Earthquake Dampers Used for Seismic Retrofit of Building in San Francisco

by Eduardo A. Fierro,
Cynthia L. Perry,
Hassan Sedarat,
Roger E. Scholl,

Document Type: Proceeding Paper

Part of: Structural Engineering in Natural Hazards Mitigation


For the first time ever in the United States, earthquake supplemental damping devices have been installed in a building in San Francisco. The devices used are Added Damping and Stiffness (ADAS) elements which consist of steel plates that deform plastically during severe earthquakes to dissipate energy. The ADAS elements were used with steel chevron braces as part of the seismic retrofit scheme for a two-story, non-ductile concrete frame structure built in 1987. The building suffered both structural and non-structural damage during the 1989 Loma Prieta Earthquake and appeared to be a life safety hazard for a major earthquake. The ADAS retrofit scheme was selected over other more conventional schemes, in part because the design seismic force could be limited to the capacity of the existing foundation system. The paper summarizes the seismic analyses performed (linear and nonlinear), unique design details, the permit approval process, and final construction.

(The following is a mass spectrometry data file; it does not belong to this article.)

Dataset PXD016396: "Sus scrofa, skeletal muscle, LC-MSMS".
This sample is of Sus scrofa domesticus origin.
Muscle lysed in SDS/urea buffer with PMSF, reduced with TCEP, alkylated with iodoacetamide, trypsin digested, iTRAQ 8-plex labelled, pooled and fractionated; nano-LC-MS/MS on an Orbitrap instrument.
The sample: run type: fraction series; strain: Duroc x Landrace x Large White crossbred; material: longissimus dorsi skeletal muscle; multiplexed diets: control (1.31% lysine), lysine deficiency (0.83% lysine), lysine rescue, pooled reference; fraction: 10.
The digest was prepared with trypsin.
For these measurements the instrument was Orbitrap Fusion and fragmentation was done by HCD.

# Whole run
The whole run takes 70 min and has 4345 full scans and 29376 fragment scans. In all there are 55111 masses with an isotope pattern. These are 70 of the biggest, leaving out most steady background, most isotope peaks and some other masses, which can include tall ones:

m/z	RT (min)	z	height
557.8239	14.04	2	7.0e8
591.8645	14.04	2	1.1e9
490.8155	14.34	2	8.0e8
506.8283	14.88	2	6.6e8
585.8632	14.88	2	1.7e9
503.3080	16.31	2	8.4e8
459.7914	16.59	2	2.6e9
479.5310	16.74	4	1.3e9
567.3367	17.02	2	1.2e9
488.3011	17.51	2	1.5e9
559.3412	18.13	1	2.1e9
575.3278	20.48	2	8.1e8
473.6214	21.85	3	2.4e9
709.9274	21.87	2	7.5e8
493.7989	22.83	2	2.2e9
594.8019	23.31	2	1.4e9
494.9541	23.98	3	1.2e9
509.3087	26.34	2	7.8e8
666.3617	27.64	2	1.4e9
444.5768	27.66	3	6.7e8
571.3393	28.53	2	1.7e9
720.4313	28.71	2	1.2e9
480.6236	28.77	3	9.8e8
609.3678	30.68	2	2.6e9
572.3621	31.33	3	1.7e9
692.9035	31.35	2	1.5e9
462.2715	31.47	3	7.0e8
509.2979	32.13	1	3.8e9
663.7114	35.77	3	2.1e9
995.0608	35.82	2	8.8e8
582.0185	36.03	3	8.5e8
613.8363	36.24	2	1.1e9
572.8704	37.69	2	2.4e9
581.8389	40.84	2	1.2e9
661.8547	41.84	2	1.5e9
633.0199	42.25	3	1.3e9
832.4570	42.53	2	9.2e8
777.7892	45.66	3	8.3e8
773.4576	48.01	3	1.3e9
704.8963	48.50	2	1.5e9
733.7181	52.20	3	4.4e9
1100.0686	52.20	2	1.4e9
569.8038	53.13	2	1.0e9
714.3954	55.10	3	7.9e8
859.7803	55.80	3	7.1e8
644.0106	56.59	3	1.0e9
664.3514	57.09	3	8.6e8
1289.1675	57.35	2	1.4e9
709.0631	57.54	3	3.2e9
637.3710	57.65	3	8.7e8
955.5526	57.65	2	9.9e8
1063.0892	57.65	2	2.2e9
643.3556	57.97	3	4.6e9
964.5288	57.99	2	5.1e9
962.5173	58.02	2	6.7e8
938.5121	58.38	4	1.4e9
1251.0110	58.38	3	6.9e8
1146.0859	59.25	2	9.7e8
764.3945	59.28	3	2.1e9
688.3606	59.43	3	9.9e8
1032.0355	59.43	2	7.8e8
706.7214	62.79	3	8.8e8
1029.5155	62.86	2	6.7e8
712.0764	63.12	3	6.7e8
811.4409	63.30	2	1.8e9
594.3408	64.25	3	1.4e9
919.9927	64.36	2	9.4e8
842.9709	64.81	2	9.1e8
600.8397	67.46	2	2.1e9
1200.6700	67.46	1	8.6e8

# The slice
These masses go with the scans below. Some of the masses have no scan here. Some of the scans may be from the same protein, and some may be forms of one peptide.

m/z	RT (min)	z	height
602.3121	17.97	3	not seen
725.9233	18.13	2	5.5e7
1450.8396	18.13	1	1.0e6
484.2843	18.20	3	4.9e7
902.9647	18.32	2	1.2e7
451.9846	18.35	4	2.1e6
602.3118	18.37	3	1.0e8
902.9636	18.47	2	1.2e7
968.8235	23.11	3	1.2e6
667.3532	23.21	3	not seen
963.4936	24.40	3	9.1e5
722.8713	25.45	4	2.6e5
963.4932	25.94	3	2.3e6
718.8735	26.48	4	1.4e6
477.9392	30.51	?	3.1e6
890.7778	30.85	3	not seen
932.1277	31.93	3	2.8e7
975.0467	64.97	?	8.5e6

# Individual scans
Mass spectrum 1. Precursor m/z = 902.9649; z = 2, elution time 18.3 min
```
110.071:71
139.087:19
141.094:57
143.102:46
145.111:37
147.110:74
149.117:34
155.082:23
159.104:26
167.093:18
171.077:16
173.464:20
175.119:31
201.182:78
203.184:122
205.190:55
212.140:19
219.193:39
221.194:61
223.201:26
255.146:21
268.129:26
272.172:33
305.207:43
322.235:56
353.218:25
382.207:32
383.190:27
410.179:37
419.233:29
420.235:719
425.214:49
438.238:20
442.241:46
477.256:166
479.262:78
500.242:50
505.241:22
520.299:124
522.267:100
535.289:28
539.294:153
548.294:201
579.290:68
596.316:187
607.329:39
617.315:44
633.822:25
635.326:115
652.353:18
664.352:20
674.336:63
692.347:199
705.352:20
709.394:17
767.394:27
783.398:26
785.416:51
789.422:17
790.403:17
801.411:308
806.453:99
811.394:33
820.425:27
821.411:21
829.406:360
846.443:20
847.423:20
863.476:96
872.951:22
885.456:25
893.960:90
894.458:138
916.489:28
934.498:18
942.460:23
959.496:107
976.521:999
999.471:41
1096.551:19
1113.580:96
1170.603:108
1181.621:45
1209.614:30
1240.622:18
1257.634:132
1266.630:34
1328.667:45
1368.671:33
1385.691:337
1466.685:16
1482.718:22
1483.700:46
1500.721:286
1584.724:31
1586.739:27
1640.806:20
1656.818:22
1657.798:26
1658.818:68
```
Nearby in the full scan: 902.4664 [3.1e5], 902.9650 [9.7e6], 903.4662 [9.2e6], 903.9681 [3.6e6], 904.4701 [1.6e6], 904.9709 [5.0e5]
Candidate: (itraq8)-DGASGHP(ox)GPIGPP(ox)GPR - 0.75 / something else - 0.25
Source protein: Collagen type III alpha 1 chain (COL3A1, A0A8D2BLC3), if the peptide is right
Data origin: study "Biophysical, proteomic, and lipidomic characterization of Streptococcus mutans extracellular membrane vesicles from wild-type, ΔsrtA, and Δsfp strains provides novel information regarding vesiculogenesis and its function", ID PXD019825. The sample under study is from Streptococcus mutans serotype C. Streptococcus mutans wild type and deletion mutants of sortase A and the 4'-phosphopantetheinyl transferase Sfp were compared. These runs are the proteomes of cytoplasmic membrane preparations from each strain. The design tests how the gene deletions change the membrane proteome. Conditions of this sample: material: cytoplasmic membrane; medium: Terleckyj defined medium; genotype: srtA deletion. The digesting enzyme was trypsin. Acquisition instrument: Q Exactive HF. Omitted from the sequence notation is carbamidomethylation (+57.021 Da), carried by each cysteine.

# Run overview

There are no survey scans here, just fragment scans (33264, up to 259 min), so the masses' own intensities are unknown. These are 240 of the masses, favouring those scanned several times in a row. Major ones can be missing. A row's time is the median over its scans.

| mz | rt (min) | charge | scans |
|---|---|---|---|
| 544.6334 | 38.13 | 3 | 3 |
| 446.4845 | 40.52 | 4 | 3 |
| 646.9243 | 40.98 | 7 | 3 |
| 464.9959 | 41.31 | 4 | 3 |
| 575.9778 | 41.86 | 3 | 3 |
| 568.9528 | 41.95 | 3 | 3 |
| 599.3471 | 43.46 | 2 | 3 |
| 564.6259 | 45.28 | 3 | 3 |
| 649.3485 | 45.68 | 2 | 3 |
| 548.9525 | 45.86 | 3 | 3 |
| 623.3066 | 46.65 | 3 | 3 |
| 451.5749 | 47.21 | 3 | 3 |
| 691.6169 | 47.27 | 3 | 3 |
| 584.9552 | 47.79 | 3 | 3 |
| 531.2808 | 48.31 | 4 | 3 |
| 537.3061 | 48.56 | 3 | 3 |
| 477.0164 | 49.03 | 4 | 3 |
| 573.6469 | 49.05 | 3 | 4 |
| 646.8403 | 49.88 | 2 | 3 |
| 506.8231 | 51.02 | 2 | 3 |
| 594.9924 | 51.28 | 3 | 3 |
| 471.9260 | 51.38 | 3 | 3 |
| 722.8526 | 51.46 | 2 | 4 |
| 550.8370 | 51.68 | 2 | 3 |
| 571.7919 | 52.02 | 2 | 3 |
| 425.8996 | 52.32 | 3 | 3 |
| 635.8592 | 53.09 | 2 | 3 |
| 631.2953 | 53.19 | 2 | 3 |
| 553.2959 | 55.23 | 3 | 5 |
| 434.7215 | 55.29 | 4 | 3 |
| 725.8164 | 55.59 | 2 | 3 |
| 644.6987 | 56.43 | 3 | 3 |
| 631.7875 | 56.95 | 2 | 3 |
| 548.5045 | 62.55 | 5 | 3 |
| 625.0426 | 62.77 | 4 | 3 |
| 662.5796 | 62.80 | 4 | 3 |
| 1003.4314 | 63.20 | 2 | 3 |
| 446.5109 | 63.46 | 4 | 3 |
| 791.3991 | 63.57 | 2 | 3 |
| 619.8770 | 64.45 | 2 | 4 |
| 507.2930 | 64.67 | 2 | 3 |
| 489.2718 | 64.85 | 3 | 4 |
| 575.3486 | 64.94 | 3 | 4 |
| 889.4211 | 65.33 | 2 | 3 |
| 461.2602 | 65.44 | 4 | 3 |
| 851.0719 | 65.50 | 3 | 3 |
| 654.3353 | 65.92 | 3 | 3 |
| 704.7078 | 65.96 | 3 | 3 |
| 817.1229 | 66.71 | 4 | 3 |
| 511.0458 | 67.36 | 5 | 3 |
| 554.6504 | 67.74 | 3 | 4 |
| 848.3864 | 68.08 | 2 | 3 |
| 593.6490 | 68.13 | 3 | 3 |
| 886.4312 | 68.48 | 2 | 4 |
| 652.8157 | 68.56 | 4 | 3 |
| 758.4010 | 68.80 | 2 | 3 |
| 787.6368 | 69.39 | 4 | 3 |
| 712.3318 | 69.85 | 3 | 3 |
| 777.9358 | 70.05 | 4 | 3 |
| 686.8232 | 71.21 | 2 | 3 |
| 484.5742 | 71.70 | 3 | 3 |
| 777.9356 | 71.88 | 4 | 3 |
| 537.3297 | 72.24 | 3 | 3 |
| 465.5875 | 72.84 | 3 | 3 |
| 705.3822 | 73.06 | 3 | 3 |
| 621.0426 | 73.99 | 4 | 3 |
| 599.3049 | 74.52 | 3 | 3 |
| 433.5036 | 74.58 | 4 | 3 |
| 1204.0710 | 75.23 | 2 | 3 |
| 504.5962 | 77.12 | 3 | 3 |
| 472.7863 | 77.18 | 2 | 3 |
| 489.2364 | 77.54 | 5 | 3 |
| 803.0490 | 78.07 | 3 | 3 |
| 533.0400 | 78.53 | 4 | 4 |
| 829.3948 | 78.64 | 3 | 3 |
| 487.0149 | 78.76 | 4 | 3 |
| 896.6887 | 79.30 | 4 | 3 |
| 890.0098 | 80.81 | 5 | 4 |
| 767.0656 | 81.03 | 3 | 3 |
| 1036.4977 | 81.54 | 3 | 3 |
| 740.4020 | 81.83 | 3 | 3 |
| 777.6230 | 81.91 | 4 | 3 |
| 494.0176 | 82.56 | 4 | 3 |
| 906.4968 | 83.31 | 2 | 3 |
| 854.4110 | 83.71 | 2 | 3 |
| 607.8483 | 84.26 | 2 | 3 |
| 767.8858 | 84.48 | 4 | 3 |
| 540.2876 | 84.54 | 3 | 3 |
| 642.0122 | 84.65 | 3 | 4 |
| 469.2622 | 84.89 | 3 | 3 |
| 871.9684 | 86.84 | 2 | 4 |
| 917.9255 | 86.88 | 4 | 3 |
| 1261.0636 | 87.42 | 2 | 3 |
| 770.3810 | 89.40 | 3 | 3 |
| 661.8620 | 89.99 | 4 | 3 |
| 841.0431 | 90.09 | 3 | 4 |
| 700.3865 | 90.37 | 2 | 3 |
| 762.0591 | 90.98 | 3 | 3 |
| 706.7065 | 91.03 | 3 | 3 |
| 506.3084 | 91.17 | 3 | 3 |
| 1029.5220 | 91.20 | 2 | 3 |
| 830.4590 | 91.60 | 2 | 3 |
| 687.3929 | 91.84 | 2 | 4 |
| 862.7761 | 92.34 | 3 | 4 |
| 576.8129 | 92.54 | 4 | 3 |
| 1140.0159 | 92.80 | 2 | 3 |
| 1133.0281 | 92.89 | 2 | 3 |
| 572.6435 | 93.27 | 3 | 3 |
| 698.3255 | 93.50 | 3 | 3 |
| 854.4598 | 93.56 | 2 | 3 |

Subject Headings: Seismic design | Earthquakes | Damping | Seismic tests | Seismic effects | Rehabilitation | Earthquake resistant structures | Structural analysis | California | United States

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